I knew that was a recipe for defeat and it was only a matter of time before the Confederate High Command and President Jefferson Davis saw the handwriting on the wall. When our barge started to settle lower into the water, we were pulled into shallow water so the horses could jump into the sandy bottomed water and we made it to solid ground by the grace of God.
The other dozen or so barges continued their movement south and I didn't blame them at all because this area was just swarming with Confederate sympathizers ready to string any Yankee up on the nearest tree if they were able to overwhelm him and disarm him without too much difficulty.
It was unlikely we would face such a problem because we numbered more than sixty field experienced fighters and our horses gave us mobility that the foot-soldiers did not have. All we had to do was find plenty of grain and water for our horses and our transportation problems were non-existent.
The Captain had an ink map that was probably traced from an original and I looked over his shoulder reading the supposed Rebel positions showing that we were almost completely surrounded on every side.
If we had been able to stay with the river barges we could have bypassed the blocking force in front of us and been safely on our way to link up with our southern units sweeping up to link with us in splitting the Confederacy in two.
I recognized Lookout Mountain and remembered that a battle took place there right about this time that resulted in a Union victory that forced the Rebels to move quickly south to avoid being surrounded and captured by the Union forces.
Of course, the Captain had no way to communicate and had virtually no intelligence to warn him of dangers and opportunities so I took it upon myself to point out that the area next to Lookout Mountain seemed advantageous to our linking up with our forces from the south.
Our commanding officer looked at the map and saw the wisdom of that cautious move and sent word to his officers to "mount up and move out". It looked like we were heading south again and this time wouldn't stop until we were linked up in Union territory once more.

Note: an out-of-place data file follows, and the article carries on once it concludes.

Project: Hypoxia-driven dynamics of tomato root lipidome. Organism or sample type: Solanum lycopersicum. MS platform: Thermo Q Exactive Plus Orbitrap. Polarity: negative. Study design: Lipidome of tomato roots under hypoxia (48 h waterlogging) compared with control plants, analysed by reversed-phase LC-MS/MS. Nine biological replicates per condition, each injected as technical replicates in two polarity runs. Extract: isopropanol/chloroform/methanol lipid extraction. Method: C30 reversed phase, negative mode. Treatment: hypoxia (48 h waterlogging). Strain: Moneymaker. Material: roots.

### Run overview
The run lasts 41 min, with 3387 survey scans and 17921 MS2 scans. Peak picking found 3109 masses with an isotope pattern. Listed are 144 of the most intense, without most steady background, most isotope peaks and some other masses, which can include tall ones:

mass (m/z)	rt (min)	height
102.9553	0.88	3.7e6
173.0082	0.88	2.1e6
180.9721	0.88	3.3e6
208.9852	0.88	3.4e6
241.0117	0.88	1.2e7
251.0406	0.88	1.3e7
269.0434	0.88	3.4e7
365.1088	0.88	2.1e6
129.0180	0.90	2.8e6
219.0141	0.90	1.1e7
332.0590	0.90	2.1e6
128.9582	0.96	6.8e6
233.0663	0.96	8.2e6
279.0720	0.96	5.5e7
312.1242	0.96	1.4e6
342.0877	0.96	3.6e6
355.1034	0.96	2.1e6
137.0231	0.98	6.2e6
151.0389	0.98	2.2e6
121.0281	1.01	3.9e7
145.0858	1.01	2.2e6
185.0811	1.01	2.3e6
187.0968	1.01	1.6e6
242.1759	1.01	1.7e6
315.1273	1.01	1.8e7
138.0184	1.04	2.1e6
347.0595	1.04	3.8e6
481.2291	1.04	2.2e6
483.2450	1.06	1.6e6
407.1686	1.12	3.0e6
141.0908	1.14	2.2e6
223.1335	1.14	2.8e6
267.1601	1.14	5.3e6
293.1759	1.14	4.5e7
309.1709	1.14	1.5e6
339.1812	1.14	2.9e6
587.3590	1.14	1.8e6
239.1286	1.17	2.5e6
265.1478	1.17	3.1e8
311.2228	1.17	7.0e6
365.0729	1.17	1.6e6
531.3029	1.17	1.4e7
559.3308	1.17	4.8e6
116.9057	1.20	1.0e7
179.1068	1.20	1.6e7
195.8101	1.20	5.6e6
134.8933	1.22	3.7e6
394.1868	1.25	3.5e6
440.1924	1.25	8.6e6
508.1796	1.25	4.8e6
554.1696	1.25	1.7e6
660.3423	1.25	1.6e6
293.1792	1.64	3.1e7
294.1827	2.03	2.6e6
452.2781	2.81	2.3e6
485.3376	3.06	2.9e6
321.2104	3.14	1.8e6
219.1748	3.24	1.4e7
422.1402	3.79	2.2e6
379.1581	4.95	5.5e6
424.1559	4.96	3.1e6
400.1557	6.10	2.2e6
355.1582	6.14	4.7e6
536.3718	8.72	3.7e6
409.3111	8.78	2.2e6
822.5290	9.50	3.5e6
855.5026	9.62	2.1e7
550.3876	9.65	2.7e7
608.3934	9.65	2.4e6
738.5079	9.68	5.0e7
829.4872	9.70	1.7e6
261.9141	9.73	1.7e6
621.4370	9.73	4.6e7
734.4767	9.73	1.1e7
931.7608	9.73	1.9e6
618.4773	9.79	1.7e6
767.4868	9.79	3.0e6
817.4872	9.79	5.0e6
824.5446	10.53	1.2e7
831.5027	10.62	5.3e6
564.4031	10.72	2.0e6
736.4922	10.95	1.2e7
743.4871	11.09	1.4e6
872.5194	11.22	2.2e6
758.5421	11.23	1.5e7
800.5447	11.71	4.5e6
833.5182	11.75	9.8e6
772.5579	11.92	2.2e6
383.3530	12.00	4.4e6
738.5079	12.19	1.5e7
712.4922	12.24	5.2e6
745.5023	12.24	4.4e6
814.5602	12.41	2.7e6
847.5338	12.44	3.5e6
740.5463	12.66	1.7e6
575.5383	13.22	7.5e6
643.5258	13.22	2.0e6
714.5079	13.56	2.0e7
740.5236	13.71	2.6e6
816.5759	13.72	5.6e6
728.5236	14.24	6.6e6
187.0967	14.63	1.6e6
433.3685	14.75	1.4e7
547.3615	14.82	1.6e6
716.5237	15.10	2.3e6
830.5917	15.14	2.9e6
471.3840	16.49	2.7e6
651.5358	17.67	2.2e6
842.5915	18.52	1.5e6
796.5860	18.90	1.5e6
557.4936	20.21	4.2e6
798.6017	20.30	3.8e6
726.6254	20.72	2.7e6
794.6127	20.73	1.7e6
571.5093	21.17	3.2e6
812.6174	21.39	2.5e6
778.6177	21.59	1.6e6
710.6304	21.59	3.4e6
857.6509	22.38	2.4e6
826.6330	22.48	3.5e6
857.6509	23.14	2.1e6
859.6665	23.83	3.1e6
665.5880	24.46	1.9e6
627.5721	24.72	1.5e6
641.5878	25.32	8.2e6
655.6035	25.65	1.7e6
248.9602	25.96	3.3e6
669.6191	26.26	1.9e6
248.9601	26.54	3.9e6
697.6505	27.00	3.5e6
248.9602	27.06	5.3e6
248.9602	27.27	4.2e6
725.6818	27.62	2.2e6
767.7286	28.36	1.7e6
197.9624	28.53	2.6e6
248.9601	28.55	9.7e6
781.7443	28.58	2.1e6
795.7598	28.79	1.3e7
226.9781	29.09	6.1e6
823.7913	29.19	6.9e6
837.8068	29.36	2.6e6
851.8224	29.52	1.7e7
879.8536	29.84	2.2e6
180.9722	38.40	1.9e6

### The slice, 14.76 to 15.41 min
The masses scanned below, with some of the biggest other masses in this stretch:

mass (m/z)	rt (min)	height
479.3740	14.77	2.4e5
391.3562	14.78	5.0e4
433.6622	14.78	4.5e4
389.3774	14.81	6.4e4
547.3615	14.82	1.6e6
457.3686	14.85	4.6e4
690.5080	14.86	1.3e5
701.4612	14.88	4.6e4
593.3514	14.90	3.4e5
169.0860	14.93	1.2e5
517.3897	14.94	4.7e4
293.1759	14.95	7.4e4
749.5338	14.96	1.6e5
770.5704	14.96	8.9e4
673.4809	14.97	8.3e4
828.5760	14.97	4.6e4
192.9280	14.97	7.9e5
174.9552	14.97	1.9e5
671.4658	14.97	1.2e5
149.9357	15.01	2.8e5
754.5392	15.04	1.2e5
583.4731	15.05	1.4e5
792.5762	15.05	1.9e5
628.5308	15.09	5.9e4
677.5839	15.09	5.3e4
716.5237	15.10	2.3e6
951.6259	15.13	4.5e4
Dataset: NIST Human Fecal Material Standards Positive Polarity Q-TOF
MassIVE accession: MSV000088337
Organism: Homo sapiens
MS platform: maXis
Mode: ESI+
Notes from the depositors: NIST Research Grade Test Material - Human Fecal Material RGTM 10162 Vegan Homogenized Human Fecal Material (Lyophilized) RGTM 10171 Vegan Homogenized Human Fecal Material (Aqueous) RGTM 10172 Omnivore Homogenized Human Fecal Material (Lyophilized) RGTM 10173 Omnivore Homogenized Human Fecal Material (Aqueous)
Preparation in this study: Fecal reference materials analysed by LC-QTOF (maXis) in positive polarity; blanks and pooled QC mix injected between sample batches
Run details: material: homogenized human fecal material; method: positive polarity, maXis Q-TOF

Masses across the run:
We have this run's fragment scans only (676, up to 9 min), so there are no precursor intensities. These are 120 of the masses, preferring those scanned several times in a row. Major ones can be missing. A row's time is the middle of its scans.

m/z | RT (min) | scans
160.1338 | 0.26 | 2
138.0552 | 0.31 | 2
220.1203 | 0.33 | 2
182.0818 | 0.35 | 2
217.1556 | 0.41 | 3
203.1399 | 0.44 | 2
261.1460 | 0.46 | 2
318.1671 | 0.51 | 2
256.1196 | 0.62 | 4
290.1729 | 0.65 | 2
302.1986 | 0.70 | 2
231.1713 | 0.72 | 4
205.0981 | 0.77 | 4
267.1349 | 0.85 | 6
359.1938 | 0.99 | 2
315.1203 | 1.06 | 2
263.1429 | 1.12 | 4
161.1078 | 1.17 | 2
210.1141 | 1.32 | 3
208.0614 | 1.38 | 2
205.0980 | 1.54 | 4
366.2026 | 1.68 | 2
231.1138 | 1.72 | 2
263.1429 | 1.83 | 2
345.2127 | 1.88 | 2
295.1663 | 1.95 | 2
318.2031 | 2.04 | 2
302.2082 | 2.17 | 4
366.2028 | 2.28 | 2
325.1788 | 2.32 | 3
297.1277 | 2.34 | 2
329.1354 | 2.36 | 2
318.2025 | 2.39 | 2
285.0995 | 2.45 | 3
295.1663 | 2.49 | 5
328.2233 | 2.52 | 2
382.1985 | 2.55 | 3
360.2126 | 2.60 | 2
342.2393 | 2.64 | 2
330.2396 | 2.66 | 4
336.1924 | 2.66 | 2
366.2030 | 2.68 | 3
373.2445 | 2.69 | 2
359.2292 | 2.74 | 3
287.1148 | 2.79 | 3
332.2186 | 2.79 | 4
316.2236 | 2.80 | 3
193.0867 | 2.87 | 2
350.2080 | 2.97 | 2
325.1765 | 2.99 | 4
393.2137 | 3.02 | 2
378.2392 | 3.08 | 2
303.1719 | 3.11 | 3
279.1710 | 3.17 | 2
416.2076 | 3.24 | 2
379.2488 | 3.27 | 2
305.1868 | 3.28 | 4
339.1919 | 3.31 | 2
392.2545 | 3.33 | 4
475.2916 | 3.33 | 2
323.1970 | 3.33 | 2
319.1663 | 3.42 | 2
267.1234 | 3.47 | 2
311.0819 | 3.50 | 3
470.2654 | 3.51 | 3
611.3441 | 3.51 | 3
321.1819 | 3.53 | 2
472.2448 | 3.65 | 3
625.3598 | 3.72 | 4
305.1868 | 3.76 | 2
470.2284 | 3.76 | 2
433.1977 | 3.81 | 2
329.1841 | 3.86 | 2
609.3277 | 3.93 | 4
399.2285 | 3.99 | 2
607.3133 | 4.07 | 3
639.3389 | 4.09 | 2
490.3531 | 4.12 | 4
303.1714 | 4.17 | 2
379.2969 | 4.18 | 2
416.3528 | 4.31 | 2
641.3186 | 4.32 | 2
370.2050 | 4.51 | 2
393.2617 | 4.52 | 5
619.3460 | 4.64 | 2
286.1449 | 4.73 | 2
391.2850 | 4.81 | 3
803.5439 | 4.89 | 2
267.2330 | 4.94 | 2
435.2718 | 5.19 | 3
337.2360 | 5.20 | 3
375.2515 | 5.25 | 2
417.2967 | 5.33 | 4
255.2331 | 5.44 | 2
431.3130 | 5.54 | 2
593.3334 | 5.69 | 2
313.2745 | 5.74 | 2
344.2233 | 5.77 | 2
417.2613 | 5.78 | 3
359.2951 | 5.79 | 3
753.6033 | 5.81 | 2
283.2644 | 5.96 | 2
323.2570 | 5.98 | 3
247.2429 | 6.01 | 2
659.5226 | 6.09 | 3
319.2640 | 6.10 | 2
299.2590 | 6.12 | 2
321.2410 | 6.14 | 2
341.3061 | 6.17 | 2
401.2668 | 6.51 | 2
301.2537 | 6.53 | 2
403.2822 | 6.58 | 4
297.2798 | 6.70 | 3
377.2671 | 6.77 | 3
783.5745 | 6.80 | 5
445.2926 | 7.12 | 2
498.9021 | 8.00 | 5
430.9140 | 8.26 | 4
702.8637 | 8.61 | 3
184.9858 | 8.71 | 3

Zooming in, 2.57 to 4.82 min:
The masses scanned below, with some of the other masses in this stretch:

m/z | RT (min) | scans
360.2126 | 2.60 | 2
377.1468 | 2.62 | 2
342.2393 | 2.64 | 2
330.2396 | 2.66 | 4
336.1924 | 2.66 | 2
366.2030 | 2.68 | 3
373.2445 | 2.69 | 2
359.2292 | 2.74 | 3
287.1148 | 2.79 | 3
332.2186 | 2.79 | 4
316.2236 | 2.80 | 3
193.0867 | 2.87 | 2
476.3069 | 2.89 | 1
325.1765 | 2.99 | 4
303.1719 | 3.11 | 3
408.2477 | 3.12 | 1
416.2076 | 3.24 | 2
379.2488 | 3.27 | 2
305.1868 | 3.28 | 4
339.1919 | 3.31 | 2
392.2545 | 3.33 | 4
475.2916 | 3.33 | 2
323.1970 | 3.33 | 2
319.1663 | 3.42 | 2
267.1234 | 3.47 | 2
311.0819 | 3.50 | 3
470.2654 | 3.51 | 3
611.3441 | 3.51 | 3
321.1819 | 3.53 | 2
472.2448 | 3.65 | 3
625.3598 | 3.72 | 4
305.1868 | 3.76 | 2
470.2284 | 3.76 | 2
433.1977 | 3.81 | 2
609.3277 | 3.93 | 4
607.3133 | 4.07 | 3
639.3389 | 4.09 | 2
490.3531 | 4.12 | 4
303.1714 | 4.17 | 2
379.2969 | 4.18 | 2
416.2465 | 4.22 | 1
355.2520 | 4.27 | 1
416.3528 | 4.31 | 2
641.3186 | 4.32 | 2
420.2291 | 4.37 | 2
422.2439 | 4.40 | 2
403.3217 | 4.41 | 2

We struck out in two columns leap-frogging to prevent being ambushed by the enemy around us. Several times an errant round would come whizzing past our heads but the civilian populace was wise enough to keep far away from a full company of mounted Yankees.
The Captain had given orders we should not fire back unless absolutely necessary. It was not because he wanted to avoid civilian casualties but because most of our spare ammunition had gone down with the barge into the murky waters of the rain-swollen river. I was fortunate to have a large amount of extra rounds secreted on my person so did not have that problem but some of the other troops only had the rounds in their carbine and about ten to twenty spares in their ammo case.
That certainly reduced our "firepower" superiority in a face-to-face confrontation and we were conscious of the need to make every bullet count.
I was sent by the sergeant major to make a flanking sweep on the river side of the column to make certain we were not riding into a trap. It was unlikely that we would be hit on the inland side because there were far too many open fields producing food for the enemy and sturdy fences to keep in the animals that one found on every farm.
I didn't see a single horse but that was because horses were at a premium and they were already conscripted for military duty by the Confederate forces fighting in different places.
There were a chattering group of small children sitting on a rock wall pretending to throw small rocks at us as we passed but they were doing it half-heartedly because they were all excited to see the soldiers on the war-horses and the sight of the familiar American flags reminded them that they were still part of a country that existed before the final step of secession and the initial victory at Bull Run that gave the south such hope.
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Fantasy Subgenres (Definitions and Examples - All) Whether set on our familiar Earth (past or present), or in a vast parallel world, or some dreamlike realm where everything is different, fantasy tales allow our imaginations free rein.
Even so its relationships, and use of magic, must be internally consistent.